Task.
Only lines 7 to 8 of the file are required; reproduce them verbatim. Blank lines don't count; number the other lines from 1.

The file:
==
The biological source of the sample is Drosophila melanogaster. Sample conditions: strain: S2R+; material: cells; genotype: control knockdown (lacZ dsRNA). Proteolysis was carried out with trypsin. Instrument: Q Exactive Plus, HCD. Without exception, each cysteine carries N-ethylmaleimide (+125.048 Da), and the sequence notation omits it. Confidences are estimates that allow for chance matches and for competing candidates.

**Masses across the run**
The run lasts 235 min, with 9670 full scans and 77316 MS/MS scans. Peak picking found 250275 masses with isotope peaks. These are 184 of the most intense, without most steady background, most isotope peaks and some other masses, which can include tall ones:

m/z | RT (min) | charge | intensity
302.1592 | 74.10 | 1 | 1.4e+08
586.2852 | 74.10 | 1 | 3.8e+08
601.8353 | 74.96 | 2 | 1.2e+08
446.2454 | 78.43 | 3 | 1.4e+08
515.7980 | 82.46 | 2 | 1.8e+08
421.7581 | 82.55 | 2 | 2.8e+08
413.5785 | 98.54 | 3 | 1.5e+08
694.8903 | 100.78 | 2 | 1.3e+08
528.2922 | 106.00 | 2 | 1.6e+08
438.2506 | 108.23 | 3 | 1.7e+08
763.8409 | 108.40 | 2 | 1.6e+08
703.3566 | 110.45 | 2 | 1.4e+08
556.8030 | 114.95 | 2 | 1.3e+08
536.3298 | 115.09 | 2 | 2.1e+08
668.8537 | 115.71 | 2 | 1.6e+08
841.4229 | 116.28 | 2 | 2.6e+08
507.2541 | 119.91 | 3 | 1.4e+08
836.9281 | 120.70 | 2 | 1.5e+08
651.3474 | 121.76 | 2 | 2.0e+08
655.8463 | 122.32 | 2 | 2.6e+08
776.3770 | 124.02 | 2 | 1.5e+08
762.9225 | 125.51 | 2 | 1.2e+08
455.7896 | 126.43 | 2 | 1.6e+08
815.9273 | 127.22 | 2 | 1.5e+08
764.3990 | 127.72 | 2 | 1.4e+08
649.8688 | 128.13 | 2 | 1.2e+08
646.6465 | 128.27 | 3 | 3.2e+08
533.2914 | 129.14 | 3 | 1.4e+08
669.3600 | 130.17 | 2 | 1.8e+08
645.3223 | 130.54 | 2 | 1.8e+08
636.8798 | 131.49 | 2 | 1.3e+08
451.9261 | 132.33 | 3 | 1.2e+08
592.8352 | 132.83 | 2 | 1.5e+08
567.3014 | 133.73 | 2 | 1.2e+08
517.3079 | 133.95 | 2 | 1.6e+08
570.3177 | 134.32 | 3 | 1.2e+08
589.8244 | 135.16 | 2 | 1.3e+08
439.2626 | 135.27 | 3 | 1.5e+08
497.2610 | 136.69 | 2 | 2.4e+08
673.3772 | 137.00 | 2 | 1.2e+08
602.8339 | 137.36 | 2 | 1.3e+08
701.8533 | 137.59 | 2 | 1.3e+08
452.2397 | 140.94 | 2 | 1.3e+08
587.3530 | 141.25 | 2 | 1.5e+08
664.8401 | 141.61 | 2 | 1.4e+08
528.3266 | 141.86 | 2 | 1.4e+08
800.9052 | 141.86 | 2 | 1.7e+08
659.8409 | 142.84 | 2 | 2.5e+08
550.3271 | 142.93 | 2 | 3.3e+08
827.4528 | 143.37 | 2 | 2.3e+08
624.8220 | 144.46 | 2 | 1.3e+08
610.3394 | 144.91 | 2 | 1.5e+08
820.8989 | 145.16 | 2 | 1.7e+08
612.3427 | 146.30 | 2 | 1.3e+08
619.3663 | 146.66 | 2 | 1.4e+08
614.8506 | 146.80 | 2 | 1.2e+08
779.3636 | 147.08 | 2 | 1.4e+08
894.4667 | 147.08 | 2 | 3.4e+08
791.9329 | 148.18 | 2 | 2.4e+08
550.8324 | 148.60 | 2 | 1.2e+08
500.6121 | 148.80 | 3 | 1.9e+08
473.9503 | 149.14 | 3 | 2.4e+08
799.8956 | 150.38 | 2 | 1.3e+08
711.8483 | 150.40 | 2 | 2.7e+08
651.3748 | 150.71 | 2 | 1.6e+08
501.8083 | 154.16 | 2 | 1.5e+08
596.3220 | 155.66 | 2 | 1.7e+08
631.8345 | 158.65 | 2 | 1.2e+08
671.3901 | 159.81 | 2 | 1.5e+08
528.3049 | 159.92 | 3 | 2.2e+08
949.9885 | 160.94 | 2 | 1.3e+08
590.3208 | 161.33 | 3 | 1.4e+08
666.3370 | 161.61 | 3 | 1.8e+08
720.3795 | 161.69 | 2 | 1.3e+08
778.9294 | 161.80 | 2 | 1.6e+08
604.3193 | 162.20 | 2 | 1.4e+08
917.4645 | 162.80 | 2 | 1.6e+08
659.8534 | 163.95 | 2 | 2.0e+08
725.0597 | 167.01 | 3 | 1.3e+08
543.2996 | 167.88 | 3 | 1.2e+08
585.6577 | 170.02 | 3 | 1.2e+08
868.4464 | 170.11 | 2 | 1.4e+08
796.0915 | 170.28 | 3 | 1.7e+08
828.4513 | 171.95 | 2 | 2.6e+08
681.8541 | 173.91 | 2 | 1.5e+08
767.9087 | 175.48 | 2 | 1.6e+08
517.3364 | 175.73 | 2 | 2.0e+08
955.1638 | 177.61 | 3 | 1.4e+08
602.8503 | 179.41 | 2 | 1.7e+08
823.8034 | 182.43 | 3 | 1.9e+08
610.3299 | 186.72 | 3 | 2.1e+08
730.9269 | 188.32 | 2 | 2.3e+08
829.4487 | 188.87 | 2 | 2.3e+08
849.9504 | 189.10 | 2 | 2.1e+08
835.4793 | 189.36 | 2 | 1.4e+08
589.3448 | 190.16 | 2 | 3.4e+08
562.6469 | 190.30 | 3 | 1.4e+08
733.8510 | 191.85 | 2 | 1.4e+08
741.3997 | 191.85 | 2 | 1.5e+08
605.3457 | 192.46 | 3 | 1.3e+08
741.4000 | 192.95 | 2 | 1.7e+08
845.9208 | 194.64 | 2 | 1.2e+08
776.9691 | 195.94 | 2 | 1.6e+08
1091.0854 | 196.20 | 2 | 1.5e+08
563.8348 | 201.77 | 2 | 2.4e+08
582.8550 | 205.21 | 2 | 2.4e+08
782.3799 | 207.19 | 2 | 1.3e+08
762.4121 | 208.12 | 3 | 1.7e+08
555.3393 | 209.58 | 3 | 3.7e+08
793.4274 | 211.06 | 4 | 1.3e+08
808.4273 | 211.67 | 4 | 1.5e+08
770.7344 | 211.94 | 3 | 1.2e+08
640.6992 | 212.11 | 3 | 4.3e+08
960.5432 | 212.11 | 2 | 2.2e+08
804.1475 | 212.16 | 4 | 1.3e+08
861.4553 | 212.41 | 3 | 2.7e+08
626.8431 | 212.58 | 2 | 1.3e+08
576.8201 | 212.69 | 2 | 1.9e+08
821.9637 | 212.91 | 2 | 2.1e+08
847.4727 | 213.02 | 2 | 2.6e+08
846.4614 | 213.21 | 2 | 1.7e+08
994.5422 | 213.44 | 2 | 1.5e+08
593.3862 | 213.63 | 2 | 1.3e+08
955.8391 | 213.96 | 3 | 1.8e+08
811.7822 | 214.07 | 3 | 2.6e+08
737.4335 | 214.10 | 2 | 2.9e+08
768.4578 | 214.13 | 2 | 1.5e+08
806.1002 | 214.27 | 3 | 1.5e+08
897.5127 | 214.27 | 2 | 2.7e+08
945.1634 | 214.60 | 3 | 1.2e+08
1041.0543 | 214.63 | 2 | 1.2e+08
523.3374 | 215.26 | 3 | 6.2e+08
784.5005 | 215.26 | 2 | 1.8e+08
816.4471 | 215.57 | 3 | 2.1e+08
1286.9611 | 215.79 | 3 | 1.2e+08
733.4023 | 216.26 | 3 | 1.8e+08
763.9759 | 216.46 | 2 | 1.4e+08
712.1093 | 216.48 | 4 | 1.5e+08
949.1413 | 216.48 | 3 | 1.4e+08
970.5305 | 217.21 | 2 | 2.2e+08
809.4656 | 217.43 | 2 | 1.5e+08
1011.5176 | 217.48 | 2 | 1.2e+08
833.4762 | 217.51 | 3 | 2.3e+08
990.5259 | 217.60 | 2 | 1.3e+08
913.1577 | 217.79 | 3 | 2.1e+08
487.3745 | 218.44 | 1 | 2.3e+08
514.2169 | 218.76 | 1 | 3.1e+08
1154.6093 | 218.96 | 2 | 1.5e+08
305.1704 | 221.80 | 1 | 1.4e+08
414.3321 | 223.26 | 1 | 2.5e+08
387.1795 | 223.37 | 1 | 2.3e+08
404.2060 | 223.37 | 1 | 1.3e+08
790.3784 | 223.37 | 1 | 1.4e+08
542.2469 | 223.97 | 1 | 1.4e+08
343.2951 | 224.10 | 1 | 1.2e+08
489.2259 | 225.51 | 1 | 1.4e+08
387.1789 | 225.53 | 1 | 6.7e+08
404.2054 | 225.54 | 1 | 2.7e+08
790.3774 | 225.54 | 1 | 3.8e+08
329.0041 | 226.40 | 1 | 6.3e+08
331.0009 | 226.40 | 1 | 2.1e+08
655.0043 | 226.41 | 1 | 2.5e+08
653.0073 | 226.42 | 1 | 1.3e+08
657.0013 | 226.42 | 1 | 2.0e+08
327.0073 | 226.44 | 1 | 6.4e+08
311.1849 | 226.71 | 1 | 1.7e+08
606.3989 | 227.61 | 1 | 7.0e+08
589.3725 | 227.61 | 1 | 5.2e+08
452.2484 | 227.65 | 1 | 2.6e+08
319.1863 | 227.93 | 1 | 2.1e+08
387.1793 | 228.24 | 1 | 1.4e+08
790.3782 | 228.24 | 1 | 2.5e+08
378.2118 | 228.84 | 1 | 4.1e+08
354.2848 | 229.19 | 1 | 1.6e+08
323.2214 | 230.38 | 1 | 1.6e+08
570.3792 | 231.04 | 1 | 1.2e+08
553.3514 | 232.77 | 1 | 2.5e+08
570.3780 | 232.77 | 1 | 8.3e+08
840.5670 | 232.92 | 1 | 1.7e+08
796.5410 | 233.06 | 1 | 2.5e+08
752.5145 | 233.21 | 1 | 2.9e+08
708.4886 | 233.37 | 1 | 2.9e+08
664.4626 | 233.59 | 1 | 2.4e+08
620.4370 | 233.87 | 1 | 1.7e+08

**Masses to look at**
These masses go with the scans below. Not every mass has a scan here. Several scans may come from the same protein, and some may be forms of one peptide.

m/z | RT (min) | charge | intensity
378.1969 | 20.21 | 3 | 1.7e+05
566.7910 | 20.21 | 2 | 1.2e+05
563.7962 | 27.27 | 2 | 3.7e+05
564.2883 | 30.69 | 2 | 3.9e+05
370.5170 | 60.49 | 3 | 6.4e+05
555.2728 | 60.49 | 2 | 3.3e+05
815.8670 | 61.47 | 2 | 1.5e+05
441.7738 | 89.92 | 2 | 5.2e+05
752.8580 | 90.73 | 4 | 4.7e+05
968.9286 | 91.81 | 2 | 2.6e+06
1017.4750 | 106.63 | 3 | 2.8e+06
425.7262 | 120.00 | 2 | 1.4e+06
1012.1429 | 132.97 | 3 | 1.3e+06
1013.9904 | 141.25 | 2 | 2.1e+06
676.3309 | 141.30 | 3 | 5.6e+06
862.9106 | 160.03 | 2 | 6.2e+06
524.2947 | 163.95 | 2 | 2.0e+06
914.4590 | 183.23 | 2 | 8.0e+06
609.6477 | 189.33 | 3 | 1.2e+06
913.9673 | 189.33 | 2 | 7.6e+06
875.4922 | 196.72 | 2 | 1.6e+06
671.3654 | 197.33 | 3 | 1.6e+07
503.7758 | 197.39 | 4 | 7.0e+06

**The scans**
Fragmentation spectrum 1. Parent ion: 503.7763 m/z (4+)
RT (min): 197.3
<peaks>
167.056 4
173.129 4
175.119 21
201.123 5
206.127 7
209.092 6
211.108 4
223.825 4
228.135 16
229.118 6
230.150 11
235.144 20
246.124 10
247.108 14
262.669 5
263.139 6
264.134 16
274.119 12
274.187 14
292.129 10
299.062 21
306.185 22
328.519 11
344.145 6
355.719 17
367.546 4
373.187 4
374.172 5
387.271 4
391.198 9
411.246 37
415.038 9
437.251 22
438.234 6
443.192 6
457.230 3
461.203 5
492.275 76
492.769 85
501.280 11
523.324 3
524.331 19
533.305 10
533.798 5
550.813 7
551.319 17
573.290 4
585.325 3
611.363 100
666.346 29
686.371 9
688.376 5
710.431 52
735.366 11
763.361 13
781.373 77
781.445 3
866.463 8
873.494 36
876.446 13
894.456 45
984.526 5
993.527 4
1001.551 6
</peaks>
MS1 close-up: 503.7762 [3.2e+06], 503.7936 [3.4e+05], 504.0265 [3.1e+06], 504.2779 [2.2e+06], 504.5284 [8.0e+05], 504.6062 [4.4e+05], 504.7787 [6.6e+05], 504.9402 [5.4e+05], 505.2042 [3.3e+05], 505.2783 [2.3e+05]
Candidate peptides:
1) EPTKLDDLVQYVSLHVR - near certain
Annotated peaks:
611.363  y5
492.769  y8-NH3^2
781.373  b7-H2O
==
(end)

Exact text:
601.8353 | 74.96 | 2 | 1.2e+08
446.2454 | 78.43 | 3 | 1.4e+08